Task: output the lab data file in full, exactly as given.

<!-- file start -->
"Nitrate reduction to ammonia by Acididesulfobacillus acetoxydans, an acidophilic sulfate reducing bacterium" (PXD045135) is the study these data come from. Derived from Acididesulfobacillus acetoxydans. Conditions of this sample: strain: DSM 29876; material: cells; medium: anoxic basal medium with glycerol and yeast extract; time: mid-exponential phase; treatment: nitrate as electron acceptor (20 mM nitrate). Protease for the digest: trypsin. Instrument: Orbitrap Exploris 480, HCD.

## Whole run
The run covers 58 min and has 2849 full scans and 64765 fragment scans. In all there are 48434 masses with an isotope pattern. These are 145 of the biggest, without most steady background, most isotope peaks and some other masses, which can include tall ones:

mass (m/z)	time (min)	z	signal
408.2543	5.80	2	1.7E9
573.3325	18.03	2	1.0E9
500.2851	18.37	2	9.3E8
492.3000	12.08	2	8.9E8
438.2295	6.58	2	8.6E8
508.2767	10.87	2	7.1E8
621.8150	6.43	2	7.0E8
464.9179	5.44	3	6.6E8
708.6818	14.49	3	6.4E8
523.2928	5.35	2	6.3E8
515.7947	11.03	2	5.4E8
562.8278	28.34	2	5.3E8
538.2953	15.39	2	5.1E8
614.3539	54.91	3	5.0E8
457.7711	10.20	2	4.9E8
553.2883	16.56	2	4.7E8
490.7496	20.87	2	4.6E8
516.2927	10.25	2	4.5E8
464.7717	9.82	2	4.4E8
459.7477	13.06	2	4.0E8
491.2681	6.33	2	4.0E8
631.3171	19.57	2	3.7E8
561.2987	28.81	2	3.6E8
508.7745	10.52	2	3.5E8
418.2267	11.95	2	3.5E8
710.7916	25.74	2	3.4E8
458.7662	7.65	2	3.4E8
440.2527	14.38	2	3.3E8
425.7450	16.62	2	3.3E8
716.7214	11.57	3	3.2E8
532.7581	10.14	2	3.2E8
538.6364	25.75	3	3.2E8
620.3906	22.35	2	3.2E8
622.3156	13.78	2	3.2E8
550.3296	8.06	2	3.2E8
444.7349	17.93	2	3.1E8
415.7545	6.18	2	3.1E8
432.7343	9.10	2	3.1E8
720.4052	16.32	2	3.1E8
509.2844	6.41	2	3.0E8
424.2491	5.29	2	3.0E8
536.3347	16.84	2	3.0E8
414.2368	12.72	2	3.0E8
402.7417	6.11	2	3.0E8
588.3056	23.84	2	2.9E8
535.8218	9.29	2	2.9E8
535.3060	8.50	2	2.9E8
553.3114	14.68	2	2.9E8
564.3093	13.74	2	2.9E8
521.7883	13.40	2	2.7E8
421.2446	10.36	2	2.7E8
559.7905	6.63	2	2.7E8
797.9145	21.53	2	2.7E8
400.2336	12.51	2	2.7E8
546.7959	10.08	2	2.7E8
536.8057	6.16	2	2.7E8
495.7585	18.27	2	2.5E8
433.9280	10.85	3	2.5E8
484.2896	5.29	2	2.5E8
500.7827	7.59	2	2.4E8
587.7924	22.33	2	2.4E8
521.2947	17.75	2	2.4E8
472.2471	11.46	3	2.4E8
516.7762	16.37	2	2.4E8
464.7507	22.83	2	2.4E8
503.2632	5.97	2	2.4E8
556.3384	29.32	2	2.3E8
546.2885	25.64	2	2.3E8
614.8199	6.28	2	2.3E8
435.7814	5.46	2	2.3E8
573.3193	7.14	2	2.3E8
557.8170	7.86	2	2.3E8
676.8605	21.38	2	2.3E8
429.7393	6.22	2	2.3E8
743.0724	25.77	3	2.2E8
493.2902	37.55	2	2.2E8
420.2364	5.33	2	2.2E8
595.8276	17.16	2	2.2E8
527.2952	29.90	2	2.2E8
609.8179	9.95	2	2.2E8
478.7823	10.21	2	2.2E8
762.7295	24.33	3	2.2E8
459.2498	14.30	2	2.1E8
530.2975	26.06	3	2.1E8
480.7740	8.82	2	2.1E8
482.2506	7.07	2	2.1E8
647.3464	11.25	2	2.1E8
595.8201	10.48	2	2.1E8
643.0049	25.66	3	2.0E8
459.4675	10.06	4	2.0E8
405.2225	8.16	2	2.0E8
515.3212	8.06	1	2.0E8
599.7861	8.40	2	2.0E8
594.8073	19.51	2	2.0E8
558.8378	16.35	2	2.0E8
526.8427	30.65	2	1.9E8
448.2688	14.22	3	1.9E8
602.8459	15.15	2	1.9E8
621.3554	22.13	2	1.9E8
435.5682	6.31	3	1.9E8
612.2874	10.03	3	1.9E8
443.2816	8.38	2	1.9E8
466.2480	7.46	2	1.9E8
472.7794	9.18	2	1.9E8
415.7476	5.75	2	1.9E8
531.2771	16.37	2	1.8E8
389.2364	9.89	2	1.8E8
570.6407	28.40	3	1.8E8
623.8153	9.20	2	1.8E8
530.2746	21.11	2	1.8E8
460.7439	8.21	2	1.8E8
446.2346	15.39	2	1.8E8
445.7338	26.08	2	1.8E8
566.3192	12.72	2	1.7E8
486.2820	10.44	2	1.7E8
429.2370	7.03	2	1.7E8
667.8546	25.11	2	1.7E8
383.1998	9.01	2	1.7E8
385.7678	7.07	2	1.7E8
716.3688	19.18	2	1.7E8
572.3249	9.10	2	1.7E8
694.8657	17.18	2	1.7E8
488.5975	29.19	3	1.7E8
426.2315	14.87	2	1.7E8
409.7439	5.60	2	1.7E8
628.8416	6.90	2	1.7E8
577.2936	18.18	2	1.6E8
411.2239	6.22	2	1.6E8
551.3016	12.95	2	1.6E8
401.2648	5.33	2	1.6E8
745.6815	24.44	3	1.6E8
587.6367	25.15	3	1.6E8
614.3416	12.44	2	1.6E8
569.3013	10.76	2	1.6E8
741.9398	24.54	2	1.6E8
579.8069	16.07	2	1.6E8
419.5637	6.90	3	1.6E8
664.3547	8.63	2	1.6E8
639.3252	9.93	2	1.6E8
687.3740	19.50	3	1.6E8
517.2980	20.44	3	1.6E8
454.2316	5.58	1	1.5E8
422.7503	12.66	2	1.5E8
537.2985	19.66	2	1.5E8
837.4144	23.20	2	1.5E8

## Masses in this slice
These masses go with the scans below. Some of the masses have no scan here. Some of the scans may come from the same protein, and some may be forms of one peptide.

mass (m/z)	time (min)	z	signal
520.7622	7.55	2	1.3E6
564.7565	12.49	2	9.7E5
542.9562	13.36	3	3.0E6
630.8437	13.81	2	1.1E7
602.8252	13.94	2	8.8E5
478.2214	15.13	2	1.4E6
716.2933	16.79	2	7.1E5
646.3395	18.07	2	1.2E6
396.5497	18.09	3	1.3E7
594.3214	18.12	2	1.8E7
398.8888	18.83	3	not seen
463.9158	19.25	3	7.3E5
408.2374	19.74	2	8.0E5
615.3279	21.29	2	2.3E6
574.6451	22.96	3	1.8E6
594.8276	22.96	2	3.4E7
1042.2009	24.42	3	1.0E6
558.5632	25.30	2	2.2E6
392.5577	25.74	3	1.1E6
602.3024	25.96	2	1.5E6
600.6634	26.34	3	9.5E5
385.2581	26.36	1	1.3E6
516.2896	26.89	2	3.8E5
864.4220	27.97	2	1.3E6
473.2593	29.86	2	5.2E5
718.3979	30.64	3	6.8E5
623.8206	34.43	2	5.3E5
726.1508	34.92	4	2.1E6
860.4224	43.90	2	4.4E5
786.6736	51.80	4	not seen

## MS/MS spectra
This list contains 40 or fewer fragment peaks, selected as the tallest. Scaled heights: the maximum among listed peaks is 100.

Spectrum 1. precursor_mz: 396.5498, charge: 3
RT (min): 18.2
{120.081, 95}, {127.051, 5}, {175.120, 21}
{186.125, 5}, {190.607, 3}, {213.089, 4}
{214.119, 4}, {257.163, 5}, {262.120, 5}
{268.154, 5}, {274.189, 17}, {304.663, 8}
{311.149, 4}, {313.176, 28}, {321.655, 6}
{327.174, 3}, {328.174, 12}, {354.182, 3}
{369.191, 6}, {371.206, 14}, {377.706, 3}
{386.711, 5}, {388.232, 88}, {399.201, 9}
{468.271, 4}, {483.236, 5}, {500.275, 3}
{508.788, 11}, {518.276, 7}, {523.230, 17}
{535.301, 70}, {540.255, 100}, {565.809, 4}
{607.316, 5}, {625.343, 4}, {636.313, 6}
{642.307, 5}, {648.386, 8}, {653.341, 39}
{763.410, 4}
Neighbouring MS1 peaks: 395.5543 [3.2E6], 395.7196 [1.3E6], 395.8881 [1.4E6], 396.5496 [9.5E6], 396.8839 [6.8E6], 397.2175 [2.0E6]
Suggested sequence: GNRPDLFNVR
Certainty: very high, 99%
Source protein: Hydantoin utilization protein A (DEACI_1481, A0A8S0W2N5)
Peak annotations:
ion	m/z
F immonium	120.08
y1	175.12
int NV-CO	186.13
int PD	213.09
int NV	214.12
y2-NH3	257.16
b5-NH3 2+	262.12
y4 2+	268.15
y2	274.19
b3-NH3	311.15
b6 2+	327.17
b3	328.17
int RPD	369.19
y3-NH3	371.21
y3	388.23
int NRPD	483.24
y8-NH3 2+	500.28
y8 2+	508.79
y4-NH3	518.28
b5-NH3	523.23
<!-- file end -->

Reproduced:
"Nitrate reduction to ammonia by Acididesulfobacillus acetoxydans, an acidophilic sulfate reducing bacterium" (PXD045135) is the study these data come from. Derived from Acididesulfobacillus acetoxydans. Conditions of this sample: strain: DSM 29876; material: cells; medium: anoxic basal medium with glycerol and yeast extract; time: mid-exponential phase; treatment: nitrate as electron acceptor (20 mM nitrate). Protease for the digest: trypsin. Instrument: Orbitrap Exploris 480, HCD.

## Whole run
The run covers 58 min and has 2849 full scans and 64765 fragment scans. In all there are 48434 masses with an isotope pattern. These are 145 of the biggest, without most steady background, most isotope peaks and some other masses, which can include tall ones:

mass (m/z)	time (min)	z	signal
408.2543	5.80	2	1.7E9
573.3325	18.03	2	1.0E9
500.2851	18.37	2	9.3E8
492.3000	12.08	2	8.9E8
438.2295	6.58	2	8.6E8
508.2767	10.87	2	7.1E8
621.8150	6.43	2	7.0E8
464.9179	5.44	3	6.6E8
708.6818	14.49	3	6.4E8
523.2928	5.35	2	6.3E8
515.7947	11.03	2	5.4E8
562.8278	28.34	2	5.3E8
538.2953	15.39	2	5.1E8
614.3539	54.91	3	5.0E8
457.7711	10.20	2	4.9E8
553.2883	16.56	2	4.7E8
490.7496	20.87	2	4.6E8
516.2927	10.25	2	4.5E8
464.7717	9.82	2	4.4E8
459.7477	13.06	2	4.0E8
491.2681	6.33	2	4.0E8
631.3171	19.57	2	3.7E8
561.2987	28.81	2	3.6E8
508.7745	10.52	2	3.5E8
418.2267	11.95	2	3.5E8
710.7916	25.74	2	3.4E8
458.7662	7.65	2	3.4E8
440.2527	14.38	2	3.3E8
425.7450	16.62	2	3.3E8
716.7214	11.57	3	3.2E8
532.7581	10.14	2	3.2E8
538.6364	25.75	3	3.2E8
620.3906	22.35	2	3.2E8
622.3156	13.78	2	3.2E8
550.3296	8.06	2	3.2E8
444.7349	17.93	2	3.1E8
415.7545	6.18	2	3.1E8
432.7343	9.10	2	3.1E8
720.4052	16.32	2	3.1E8
509.2844	6.41	2	3.0E8
424.2491	5.29	2	3.0E8
536.3347	16.84	2	3.0E8
414.2368	12.72	2	3.0E8
402.7417	6.11	2	3.0E8
588.3056	23.84	2	2.9E8
535.8218	9.29	2	2.9E8
535.3060	8.50	2	2.9E8
553.3114	14.68	2	2.9E8
564.3093	13.74	2	2.9E8
521.7883	13.40	2	2.7E8
421.2446	10.36	2	2.7E8
559.7905	6.63	2	2.7E8
797.9145	21.53	2	2.7E8
400.2336	12.51	2	2.7E8
546.7959	10.08	2	2.7E8
536.8057	6.16	2	2.7E8
495.7585	18.27	2	2.5E8
433.9280	10.85	3	2.5E8
484.2896	5.29	2	2.5E8
500.7827	7.59	2	2.4E8
587.7924	22.33	2	2.4E8
521.2947	17.75	2	2.4E8
472.2471	11.46	3	2.4E8
516.7762	16.37	2	2.4E8
464.7507	22.83	2	2.4E8
503.2632	5.97	2	2.4E8
556.3384	29.32	2	2.3E8
546.2885	25.64	2	2.3E8
614.8199	6.28	2	2.3E8
435.7814	5.46	2	2.3E8
573.3193	7.14	2	2.3E8
557.8170	7.86	2	2.3E8
676.8605	21.38	2	2.3E8
429.7393	6.22	2	2.3E8
743.0724	25.77	3	2.2E8
493.2902	37.55	2	2.2E8
420.2364	5.33	2	2.2E8
595.8276	17.16	2	2.2E8
527.2952	29.90	2	2.2E8
609.8179	9.95	2	2.2E8
478.7823	10.21	2	2.2E8
762.7295	24.33	3	2.2E8
459.2498	14.30	2	2.1E8
530.2975	26.06	3	2.1E8
480.7740	8.82	2	2.1E8
482.2506	7.07	2	2.1E8
647.3464	11.25	2	2.1E8
595.8201	10.48	2	2.1E8
643.0049	25.66	3	2.0E8
459.4675	10.06	4	2.0E8
405.2225	8.16	2	2.0E8
515.3212	8.06	1	2.0E8
599.7861	8.40	2	2.0E8
594.8073	19.51	2	2.0E8
558.8378	16.35	2	2.0E8
526.8427	30.65	2	1.9E8
448.2688	14.22	3	1.9E8
602.8459	15.15	2	1.9E8
621.3554	22.13	2	1.9E8
435.5682	6.31	3	1.9E8
612.2874	10.03	3	1.9E8
443.2816	8.38	2	1.9E8
466.2480	7.46	2	1.9E8
472.7794	9.18	2	1.9E8
415.7476	5.75	2	1.9E8
531.2771	16.37	2	1.8E8
389.2364	9.89	2	1.8E8
570.6407	28.40	3	1.8E8
623.8153	9.20	2	1.8E8
530.2746	21.11	2	1.8E8
460.7439	8.21	2	1.8E8
446.2346	15.39	2	1.8E8
445.7338	26.08	2	1.8E8
566.3192	12.72	2	1.7E8
486.2820	10.44	2	1.7E8
429.2370	7.03	2	1.7E8
667.8546	25.11	2	1.7E8
383.1998	9.01	2	1.7E8
385.7678	7.07	2	1.7E8
716.3688	19.18	2	1.7E8
572.3249	9.10	2	1.7E8
694.8657	17.18	2	1.7E8
488.5975	29.19	3	1.7E8
426.2315	14.87	2	1.7E8
409.7439	5.60	2	1.7E8
628.8416	6.90	2	1.7E8
577.2936	18.18	2	1.6E8
411.2239	6.22	2	1.6E8
551.3016	12.95	2	1.6E8
401.2648	5.33	2	1.6E8
745.6815	24.44	3	1.6E8
587.6367	25.15	3	1.6E8
614.3416	12.44	2	1.6E8
569.3013	10.76	2	1.6E8
741.9398	24.54	2	1.6E8
579.8069	16.07	2	1.6E8
419.5637	6.90	3	1.6E8
664.3547	8.63	2	1.6E8
639.3252	9.93	2	1.6E8
687.3740	19.50	3	1.6E8
517.2980	20.44	3	1.6E8
454.2316	5.58	1	1.5E8
422.7503	12.66	2	1.5E8
537.2985	19.66	2	1.5E8
837.4144	23.20	2	1.5E8

## Masses in this slice
These masses go with the scans below. Some of the masses have no scan here. Some of the scans may come from the same protein, and some may be forms of one peptide.

mass (m/z)	time (min)	z	signal
520.7622	7.55	2	1.3E6
564.7565	12.49	2	9.7E5
542.9562	13.36	3	3.0E6
630.8437	13.81	2	1.1E7
602.8252	13.94	2	8.8E5
478.2214	15.13	2	1.4E6
716.2933	16.79	2	7.1E5
646.3395	18.07	2	1.2E6
396.5497	18.09	3	1.3E7
594.3214	18.12	2	1.8E7
398.8888	18.83	3	not seen
463.9158	19.25	3	7.3E5
408.2374	19.74	2	8.0E5
615.3279	21.29	2	2.3E6
574.6451	22.96	3	1.8E6
594.8276	22.96	2	3.4E7
1042.2009	24.42	3	1.0E6
558.5632	25.30	2	2.2E6
392.5577	25.74	3	1.1E6
602.3024	25.96	2	1.5E6
600.6634	26.34	3	9.5E5
385.2581	26.36	1	1.3E6
516.2896	26.89	2	3.8E5
864.4220	27.97	2	1.3E6
473.2593	29.86	2	5.2E5
718.3979	30.64	3	6.8E5
623.8206	34.43	2	5.3E5
726.1508	34.92	4	2.1E6
860.4224	43.90	2	4.4E5
786.6736	51.80	4	not seen

## MS/MS spectra
This list contains 40 or fewer fragment peaks, selected as the tallest. Scaled heights: the maximum among listed peaks is 100.

Spectrum 1. precursor_mz: 396.5498, charge: 3
RT (min): 18.2
{120.081, 95}, {127.051, 5}, {175.120, 21}
{186.125, 5}, {190.607, 3}, {213.089, 4}
{214.119, 4}, {257.163, 5}, {262.120, 5}
{268.154, 5}, {274.189, 17}, {304.663, 8}
{311.149, 4}, {313.176, 28}, {321.655, 6}
{327.174, 3}, {328.174, 12}, {354.182, 3}
{369.191, 6}, {371.206, 14}, {377.706, 3}
{386.711, 5}, {388.232, 88}, {399.201, 9}
{468.271, 4}, {483.236, 5}, {500.275, 3}
{508.788, 11}, {518.276, 7}, {523.230, 17}
{535.301, 70}, {540.255, 100}, {565.809, 4}
{607.316, 5}, {625.343, 4}, {636.313, 6}
{642.307, 5}, {648.386, 8}, {653.341, 39}
{763.410, 4}
Neighbouring MS1 peaks: 395.5543 [3.2E6], 395.7196 [1.3E6], 395.8881 [1.4E6], 396.5496 [9.5E6], 396.8839 [6.8E6], 397.2175 [2.0E6]
Suggested sequence: GNRPDLFNVR
Certainty: very high, 99%
Source protein: Hydantoin utilization protein A (DEACI_1481, A0A8S0W2N5)
Peak annotations:
ion	m/z
F immonium	120.08
y1	175.12
int NV-CO	186.13
int PD	213.09
int NV	214.12
y2-NH3	257.16
b5-NH3 2+	262.12
y4 2+	268.15
y2	274.19
b3-NH3	311.15
b6 2+	327.17
b3	328.17
int RPD	369.19
y3-NH3	371.21
y3	388.23
int NRPD	483.24
y8-NH3 2+	500.28
y8 2+	508.79
y4-NH3	518.28
b5-NH3	523.23